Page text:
Heavy Metal in Baghdad, VBS.tv / Vice Films / Arts Alliance America

Jim Jacka

Heavy Metal in Baghdad, VBS.tv / Vice Films / Arts Alliance America

Four main steps represent the rock 'n' roll dream: 1) Form a band. 2) Write songs and play shows. 3) Use money earned from shows to record an album. 4) Use the demo album leads to get signed by a record label. Rock 'n' roll infamy ensues. This is how the tale supposedly plays out in fantasy, but where can we include the part about your country being invaded or the practice space being obliterated by a SCUD missile? Hmmm?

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Acrassicauda, a metal band from Iraq, and their Western world rock stardom ideals, is the centerpiece of Heavy Metal in Baghdad. It's a fascinating look at tradition vs. progression for betterment based around music. One question left me shaking my head: Would I risk my life for long hair, a goatee or a Slipknot shirt? How about another scenario: Your band is able to play a public show, but the one stipulation is you must play a pro-Saddam Hussein song or risk open-ended imprisonment? Such was and is the life of these amateur musicians in Iraq.

It came to me, near the end of Heavy Metal in Baghdad, that someone who reads this review would want to know if the strife and death-defying was worth it. If a band is this important, Acrassicauda has to be a Beatles/Led Zeppelin/Metallica combo. But I’m glad that the film doesn’t even make a point about that. And not to cop out but I don't think it would have mattered if they'd just learned their instruments, dedication vs. insurmountable odds is the real story. As an aside, they're a decent band mainly influenced by Metallica and guitarist Tony is a marvel. I'm talkin' virtuoso.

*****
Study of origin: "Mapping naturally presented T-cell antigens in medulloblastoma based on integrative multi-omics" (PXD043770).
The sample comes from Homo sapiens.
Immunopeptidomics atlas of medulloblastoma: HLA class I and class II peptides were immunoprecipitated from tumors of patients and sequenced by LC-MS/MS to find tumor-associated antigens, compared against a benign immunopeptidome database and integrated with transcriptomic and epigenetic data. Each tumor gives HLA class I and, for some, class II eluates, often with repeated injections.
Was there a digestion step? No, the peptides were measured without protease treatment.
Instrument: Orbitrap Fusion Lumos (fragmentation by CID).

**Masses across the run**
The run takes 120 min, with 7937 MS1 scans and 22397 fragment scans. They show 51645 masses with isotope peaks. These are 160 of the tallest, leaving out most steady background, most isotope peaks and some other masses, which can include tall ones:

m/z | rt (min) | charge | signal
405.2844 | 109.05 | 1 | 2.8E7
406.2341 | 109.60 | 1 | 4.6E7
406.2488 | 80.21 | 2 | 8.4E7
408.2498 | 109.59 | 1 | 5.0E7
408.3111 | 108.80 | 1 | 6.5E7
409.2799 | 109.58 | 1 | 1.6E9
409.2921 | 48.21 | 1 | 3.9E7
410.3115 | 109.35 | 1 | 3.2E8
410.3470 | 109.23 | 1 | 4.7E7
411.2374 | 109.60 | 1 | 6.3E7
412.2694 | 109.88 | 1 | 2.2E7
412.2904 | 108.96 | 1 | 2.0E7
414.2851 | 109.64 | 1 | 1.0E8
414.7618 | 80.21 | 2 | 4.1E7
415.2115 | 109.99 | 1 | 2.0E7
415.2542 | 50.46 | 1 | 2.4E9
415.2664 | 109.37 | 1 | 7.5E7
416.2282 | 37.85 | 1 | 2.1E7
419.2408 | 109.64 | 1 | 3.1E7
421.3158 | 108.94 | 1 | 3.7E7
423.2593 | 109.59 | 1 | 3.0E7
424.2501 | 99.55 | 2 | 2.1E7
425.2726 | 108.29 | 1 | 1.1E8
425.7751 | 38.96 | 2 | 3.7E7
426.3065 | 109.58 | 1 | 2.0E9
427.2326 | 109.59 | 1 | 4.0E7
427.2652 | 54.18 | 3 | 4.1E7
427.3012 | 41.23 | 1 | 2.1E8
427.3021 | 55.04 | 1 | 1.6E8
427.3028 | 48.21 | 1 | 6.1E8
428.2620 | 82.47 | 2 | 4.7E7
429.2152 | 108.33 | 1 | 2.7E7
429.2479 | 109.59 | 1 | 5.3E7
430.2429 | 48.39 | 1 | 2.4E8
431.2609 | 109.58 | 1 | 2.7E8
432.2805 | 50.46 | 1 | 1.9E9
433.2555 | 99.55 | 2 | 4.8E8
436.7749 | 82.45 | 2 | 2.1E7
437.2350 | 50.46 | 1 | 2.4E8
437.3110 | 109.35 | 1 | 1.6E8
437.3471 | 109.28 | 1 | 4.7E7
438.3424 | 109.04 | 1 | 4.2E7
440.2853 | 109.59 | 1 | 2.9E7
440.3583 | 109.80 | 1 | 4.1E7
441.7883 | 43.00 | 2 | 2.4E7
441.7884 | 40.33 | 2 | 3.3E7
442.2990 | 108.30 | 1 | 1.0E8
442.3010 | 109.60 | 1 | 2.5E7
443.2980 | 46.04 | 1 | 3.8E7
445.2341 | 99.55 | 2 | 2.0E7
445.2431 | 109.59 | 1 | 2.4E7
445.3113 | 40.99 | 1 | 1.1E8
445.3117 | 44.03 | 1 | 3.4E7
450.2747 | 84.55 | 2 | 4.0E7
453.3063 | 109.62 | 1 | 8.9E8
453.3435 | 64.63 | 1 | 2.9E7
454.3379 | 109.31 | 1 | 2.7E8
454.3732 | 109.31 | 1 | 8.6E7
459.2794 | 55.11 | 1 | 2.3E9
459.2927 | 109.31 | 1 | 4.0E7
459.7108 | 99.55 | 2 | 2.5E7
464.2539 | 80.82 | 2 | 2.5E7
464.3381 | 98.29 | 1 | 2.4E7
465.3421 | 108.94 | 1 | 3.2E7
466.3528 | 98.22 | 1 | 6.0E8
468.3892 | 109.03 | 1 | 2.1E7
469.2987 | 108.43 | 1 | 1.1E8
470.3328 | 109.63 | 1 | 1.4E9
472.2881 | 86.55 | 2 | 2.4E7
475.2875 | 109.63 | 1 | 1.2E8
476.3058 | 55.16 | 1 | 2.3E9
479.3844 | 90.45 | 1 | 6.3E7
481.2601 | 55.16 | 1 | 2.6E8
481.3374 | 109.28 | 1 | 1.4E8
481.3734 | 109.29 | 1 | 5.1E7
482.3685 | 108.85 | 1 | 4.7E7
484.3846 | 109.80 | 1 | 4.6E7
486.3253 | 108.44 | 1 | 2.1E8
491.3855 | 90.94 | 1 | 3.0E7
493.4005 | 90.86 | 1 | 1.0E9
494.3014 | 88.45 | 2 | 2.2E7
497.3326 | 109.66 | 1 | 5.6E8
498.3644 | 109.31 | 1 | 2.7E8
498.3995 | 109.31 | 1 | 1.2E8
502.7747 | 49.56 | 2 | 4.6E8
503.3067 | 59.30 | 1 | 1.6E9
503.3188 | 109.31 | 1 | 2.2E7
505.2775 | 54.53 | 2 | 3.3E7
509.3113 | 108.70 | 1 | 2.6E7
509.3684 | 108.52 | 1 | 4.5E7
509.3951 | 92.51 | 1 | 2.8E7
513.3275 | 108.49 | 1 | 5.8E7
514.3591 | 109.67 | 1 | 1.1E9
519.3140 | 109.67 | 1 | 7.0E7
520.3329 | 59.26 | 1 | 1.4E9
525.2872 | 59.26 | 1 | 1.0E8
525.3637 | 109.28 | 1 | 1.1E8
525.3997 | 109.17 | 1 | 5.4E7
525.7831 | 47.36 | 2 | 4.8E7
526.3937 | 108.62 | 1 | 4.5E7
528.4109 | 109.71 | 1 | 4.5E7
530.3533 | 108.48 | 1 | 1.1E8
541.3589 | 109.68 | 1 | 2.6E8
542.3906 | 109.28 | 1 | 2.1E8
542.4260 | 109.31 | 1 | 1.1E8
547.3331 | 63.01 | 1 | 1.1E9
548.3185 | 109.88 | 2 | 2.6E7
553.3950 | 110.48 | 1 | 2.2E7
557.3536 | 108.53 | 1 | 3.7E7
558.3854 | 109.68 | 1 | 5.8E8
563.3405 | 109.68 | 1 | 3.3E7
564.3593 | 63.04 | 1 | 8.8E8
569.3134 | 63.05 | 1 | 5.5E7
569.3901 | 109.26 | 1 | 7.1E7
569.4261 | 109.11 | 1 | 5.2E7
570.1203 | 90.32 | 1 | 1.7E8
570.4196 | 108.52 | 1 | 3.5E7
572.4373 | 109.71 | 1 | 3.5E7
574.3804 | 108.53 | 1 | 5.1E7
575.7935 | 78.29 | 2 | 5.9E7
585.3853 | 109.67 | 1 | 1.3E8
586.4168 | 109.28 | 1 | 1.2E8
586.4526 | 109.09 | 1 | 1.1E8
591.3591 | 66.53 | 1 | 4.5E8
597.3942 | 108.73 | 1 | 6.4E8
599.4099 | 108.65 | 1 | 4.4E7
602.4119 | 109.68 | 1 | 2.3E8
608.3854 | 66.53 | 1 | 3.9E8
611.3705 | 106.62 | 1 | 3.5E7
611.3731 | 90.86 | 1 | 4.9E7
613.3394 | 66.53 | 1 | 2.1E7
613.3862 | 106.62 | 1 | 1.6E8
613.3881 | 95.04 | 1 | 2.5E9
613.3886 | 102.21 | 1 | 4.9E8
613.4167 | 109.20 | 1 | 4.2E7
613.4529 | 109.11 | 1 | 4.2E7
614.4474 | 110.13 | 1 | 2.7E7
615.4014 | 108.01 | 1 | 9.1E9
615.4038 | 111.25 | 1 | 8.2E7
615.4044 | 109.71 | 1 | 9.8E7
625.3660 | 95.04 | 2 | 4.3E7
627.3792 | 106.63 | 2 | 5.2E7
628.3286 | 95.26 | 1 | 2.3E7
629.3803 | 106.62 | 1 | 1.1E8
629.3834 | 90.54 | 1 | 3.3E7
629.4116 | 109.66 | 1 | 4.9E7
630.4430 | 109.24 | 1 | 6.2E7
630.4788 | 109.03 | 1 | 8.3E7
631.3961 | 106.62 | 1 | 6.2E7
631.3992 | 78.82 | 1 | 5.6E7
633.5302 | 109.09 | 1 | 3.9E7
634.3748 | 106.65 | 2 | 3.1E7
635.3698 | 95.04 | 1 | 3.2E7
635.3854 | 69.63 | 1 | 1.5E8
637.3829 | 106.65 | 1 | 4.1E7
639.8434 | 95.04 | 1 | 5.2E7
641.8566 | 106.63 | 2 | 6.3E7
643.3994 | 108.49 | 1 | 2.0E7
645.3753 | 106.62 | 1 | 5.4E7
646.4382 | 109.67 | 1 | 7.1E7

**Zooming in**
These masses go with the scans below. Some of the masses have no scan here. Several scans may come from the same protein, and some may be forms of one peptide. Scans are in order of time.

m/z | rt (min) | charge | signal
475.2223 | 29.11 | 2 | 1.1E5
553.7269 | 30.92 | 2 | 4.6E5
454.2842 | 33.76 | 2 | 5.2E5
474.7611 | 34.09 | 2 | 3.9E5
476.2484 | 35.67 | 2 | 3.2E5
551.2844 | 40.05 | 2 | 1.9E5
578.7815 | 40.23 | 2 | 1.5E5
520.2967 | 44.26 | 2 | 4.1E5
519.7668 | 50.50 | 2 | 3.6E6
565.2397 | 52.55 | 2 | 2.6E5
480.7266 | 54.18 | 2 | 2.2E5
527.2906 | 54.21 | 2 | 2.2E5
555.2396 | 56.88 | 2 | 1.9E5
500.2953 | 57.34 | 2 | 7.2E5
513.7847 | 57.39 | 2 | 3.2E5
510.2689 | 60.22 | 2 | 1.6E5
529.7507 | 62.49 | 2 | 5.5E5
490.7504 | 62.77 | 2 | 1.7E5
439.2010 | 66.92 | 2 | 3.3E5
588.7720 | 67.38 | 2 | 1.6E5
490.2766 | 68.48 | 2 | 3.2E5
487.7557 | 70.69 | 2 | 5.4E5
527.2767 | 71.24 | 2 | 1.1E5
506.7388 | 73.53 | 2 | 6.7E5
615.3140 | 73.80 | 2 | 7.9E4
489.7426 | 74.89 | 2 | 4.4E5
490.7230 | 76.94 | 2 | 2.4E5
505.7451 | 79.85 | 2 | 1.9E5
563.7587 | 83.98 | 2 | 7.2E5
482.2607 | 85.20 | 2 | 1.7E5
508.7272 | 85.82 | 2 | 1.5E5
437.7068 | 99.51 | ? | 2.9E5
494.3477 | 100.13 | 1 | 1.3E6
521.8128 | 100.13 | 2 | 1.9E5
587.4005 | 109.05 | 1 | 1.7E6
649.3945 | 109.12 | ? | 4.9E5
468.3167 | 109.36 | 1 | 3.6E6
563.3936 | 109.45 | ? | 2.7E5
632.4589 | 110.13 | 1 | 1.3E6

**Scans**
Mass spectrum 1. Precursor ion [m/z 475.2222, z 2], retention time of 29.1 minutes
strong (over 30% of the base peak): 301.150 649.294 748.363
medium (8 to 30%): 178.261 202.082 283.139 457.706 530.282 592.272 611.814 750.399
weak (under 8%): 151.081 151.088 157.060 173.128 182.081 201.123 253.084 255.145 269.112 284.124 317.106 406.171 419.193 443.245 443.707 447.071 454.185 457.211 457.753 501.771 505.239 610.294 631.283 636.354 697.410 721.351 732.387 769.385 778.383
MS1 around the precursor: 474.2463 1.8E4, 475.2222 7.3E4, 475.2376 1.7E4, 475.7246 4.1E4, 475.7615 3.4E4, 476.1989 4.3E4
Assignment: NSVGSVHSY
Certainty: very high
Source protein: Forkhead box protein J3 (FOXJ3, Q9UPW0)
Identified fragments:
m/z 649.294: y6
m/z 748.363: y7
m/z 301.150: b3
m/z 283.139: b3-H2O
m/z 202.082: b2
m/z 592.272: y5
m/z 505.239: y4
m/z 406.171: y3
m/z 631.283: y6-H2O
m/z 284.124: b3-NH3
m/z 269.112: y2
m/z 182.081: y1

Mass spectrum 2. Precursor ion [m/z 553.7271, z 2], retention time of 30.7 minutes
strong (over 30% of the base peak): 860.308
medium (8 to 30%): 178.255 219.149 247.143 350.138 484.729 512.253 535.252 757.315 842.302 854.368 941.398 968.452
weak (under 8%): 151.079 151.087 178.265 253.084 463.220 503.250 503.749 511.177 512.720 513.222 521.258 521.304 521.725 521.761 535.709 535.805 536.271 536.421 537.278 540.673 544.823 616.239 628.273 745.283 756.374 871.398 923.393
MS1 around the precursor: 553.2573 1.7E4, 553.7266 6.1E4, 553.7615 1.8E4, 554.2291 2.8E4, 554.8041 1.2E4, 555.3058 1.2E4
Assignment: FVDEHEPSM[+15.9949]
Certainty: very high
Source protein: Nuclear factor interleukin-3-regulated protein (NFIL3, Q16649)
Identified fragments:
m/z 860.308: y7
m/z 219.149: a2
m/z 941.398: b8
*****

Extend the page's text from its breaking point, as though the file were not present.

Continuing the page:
This is truly a story from the other side of the world and one that the directors and musicians risked their lives to tell. Think of your past failures, were you ever really willing to risk your life? These guys just wanted to cross borders and record the first metal record in a country's history. So simple, but damn it if they don't get ripped off by leaches or whisper English in the streets for fear of death. Doling out cash wads for armored vehicles and eventually 12-shooters was a necessary duty for the filmmakers. Simply and masterfully put by Mike, a 19-year old Iraqi and #1 fan of Acrassicauda, “Is it a crime to be Iraqi?” No, but apparently being in a rock band is. In a land where human life is taken for granted, Acrassicauda knows its existence is limited, but still keeps all focus on rockin'.

 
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